- In 2011 we will continue to see a focus on results on the part of advertisers, and this will extend to brand awareness campaigns and top of funnel metrics, not just traditional response campaigns. I expect that the industry will see a continuation of the shift towards advertisers wishing to be more relevant and targeted to users’ interests and intent. This trend manifests in two ways: 1. An increase of advertisers seeking to provide related information and relevant offers to the right people. 2. Being a part of the ongoing “dialogue” that consumers are having across both the web and social platforms. Lastly, I’m seeing tremendous interest in providing relevant and helpful ads, in just the right context, across mobile devices. Mobile contextualization and value will be a very interesting and active space in 2011.
Art Shaw, CEO, Epic Media Group
- I would say that you can always count on change. For instance, looking back at some of the predictions made about 2010, some came true but others did not. I do think that for 2011 advertising spending will continue to funnel towards digital, that privacy and fraud concerns will still be front and center on everyone’s minds, and that the industry will continue to change or perhaps consolidate. I also believe that more and more traditional branded advertisers will work with service providers like us to maximize their online campaigns. It is tough for advertisers and agencies to catch up with technology and optimization at this stage and so they will need to rely on strong partnerships.
Greg Skipper, director of network strategy, Advertising.com
- Continual blurring of the lines and further consolidation in the display space, specifically among ad networks, agency trading desks, DSPs, and ad serving technologies. Technology companies will become the primary (acquisition) target of established media and agency holding companies as this will allow them to keep as much of the advertising value chain in-house.
- Convergence of digital mediums. Ongoing innovation (e.g. evolving platforms, operating systems, browsers and devices) and faster adoption rates in the mobile space will bring mobile and display even closer.
Gal Trifon, CEO, MediaMind
- Data for targeting and optimization will exceed other assets in its importance, as ad exchanges become more liquid and accessible.
- Advertisers and their agencies will pay more attention to access and leverage of their data by others and will push for greater transparency and controls by their buy management and inventory brokerage partners.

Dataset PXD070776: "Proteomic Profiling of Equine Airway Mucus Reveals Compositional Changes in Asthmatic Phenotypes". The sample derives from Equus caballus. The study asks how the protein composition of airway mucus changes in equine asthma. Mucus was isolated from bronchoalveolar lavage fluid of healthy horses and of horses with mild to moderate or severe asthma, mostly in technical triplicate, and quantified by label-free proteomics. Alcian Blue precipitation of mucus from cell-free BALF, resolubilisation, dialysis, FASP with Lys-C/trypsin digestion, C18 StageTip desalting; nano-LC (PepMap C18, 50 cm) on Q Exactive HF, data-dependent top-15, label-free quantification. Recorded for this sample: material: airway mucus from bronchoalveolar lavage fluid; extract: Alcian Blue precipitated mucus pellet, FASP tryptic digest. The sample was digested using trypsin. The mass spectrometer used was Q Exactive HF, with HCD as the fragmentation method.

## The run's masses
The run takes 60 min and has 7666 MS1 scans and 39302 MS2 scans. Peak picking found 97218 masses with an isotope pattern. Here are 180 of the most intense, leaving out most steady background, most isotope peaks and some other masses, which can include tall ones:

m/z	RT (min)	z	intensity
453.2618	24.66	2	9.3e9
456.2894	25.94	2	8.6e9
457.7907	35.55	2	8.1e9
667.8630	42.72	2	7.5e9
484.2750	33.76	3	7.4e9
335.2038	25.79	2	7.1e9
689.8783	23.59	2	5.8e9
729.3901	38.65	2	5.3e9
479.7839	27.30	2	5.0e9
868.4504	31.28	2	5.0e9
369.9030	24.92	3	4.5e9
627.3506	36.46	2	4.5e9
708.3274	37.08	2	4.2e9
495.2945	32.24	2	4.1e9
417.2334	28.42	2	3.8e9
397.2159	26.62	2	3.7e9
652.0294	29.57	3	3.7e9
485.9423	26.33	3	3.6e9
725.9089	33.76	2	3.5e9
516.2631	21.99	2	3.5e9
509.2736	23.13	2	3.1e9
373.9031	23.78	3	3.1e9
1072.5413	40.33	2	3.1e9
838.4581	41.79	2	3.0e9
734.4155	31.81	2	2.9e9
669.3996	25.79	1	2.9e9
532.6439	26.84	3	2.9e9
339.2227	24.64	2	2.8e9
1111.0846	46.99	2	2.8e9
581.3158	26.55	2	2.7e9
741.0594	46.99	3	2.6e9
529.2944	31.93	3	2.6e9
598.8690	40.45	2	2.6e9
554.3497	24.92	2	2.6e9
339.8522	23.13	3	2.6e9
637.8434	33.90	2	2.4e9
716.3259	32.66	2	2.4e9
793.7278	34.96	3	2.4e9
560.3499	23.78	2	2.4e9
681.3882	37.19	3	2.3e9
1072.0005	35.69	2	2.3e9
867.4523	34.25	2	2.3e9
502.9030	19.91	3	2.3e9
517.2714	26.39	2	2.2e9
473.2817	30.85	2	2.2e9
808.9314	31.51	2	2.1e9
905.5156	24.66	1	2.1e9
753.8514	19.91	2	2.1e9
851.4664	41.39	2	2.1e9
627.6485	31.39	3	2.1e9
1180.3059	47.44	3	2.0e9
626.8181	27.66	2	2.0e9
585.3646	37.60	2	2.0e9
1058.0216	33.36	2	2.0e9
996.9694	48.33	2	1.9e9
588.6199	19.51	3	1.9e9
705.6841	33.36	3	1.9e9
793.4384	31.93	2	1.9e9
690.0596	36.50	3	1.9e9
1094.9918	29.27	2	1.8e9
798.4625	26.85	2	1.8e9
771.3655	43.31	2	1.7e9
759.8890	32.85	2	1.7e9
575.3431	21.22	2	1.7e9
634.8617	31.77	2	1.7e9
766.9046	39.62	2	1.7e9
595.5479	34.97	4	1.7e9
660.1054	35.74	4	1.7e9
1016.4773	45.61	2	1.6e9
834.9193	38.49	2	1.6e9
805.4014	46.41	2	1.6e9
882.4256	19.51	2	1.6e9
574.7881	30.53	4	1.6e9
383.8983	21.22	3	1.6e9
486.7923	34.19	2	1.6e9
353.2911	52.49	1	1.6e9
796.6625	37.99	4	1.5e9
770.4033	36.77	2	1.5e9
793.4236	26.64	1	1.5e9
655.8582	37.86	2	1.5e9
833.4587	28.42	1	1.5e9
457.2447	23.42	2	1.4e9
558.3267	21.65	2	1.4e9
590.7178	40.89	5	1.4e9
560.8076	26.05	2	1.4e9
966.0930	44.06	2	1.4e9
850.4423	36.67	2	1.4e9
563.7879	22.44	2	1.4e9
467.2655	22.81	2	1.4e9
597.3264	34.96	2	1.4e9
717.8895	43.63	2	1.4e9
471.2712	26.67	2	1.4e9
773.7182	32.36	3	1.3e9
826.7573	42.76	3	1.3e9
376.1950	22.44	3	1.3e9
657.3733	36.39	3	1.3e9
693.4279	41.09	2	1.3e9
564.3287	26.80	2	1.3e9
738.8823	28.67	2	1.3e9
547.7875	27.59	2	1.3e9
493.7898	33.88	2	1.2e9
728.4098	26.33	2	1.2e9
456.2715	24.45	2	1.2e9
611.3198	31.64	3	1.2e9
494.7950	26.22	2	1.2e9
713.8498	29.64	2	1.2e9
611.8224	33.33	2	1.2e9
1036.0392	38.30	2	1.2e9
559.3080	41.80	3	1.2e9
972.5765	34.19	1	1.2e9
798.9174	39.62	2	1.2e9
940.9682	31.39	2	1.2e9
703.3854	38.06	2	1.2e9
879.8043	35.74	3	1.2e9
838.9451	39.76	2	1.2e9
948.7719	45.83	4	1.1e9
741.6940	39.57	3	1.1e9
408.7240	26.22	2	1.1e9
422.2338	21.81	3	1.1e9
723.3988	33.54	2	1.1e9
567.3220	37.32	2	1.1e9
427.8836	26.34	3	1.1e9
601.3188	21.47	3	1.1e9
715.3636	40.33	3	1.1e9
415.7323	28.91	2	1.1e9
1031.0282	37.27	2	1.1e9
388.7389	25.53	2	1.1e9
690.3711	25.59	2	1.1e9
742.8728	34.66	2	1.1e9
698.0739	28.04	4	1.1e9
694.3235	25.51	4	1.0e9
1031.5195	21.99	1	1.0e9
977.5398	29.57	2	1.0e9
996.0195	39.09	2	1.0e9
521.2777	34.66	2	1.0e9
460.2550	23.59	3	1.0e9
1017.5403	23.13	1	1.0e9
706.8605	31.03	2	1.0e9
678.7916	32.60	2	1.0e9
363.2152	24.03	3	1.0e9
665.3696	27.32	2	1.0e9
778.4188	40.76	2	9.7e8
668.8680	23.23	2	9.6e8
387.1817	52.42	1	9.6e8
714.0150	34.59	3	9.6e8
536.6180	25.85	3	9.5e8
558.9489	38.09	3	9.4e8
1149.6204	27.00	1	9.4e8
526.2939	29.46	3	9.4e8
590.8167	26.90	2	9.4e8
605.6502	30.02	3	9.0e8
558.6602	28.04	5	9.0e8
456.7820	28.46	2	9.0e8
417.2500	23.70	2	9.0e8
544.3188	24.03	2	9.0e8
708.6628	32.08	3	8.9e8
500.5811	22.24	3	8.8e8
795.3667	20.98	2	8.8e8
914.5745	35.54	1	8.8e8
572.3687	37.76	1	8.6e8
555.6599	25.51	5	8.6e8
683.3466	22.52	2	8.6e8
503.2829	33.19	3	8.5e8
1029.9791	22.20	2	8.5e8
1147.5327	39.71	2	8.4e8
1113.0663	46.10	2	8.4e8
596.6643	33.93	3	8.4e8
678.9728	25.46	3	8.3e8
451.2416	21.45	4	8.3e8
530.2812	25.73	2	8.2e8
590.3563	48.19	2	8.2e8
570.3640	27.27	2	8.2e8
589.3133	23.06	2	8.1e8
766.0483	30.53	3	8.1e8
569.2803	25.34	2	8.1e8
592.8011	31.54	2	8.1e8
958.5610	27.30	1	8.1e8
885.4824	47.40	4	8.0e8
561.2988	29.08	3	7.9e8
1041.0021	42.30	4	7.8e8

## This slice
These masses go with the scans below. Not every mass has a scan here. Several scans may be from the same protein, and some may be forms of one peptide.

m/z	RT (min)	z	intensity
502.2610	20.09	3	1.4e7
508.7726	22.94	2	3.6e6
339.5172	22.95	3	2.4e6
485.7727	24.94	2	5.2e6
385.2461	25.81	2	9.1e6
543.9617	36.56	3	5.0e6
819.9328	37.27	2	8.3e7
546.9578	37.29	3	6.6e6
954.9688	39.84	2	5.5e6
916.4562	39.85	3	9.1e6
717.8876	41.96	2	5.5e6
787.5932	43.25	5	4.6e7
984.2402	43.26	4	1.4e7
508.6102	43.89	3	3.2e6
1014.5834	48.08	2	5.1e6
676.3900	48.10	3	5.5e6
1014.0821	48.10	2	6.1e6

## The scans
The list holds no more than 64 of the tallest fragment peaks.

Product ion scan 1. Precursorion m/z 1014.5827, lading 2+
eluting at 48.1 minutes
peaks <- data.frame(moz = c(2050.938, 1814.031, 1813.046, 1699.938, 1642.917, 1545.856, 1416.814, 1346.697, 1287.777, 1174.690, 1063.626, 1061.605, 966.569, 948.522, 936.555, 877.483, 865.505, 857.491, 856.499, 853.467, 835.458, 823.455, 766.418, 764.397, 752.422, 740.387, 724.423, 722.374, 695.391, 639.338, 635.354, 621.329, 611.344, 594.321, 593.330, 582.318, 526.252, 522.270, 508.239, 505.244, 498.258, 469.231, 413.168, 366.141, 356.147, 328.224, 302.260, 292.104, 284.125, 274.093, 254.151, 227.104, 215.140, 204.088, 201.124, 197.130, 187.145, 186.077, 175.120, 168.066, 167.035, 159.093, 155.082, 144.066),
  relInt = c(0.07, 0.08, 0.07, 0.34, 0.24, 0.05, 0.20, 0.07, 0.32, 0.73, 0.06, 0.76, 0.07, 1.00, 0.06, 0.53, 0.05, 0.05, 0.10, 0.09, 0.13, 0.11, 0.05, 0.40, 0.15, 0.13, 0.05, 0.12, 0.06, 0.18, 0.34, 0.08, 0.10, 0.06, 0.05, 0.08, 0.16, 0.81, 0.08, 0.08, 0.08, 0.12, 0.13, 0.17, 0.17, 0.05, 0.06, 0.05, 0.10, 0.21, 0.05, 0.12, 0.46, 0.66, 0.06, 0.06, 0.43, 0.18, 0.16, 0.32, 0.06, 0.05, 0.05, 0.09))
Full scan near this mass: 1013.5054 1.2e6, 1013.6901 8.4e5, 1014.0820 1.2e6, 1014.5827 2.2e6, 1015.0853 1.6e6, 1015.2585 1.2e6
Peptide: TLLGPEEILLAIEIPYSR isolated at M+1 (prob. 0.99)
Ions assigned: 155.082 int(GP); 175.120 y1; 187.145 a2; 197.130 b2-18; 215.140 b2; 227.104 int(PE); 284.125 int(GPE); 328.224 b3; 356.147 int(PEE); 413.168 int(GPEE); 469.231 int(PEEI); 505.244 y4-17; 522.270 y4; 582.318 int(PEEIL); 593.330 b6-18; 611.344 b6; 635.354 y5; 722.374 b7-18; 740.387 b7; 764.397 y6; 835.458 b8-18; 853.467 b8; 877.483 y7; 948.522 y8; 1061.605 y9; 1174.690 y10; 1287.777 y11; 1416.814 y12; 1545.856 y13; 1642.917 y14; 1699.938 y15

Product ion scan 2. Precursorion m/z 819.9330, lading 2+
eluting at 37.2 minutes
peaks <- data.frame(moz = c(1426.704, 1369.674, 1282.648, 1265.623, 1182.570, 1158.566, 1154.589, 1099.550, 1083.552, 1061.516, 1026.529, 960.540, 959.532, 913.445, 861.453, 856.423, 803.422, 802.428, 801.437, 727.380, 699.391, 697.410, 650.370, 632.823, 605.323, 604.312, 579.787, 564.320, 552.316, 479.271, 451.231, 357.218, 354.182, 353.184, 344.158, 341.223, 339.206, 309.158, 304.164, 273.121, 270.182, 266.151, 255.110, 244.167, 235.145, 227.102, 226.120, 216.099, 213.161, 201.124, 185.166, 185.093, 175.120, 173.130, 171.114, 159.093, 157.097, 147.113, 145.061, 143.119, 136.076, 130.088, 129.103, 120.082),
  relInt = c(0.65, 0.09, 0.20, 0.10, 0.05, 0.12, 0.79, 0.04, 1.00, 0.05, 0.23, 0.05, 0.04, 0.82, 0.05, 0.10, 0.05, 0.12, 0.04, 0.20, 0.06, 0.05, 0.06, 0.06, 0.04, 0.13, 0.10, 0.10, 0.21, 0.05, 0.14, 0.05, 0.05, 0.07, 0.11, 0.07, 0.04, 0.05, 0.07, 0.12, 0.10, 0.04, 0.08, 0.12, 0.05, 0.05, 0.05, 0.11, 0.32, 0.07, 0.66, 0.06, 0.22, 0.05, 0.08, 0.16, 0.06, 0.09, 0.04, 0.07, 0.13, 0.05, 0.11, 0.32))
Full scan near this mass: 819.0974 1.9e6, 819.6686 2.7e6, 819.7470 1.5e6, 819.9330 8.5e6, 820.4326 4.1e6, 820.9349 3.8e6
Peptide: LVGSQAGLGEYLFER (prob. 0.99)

- Social, mobile and digital video will accelerate their growth and further enhance the fragmentation of digital media and grow the demand for cross channel campaign management.
- Cross-channel campaigns will become a standard for premium brands who look to communicate with consumers wherever they are and with greater consistency of messaging and data. Solutions that offer efficiency and maximize performance I multi-channel campaigns will benefit.
Bill Wise, CEO, MediaBank
- DSPs, targeted ad networks, and ad exchanges have tackled some of the biggest problems in media buying, but the industry as a whole still has a lot more ground to cover… To start, so much innovation has gone into the spot market display business, which is a ton of ad inventory, but a very tiny percentage of total ad spend. The telling trend is the advertisers’ interest to not use context as a proxy for audience, to move dollars from the upfront market to the spot market with a level of predictability, and to manage marketing with accountability and as a P&L. We are banking that 2011 is the year we start to take all of this DNA and advanced solutions and extend past digital and into other mediums. Media consumption is holistic and across multiple mediums- TV, print (yes, print is still alive and still 2-3x larger than digital spend), out of home, spot, search, display and mobile. Ad spend and technology solutions should also be across mediums. I believe DSP’s and exchanges will migrate across mediums as well in 2011.
Read more predictions:
- 2011 Predictions: Investment
- 2011 Predictions: Kirk McDonald, Time, Inc.
- 2011 Predictions: Siddarth Chaudhary, Omniture
- 2011 Predictions: Agencies, Part I
- 2011 Predictions: Agencies, Part II
- 2011 Predictions: Marketers
- 2011 Predictions: Publisher Technology
- 2011 Predictions: Video
- 2011 Predictions: Publishers
- 2011 Predictions: Global
- 2011 Predictions: Analysts
- 2011 Predictions: Search, Display
- 2011 Predictions: Platforms, Networks, Exchanges – Part I
- 2011 Predictions: Platforms, Networks, Exchanges – Part II
- 2011 Predictions: Platforms, Networks, Exchanges – Part III
- 2011 Predictions: Creative, Display
- 2011 Predictions: Data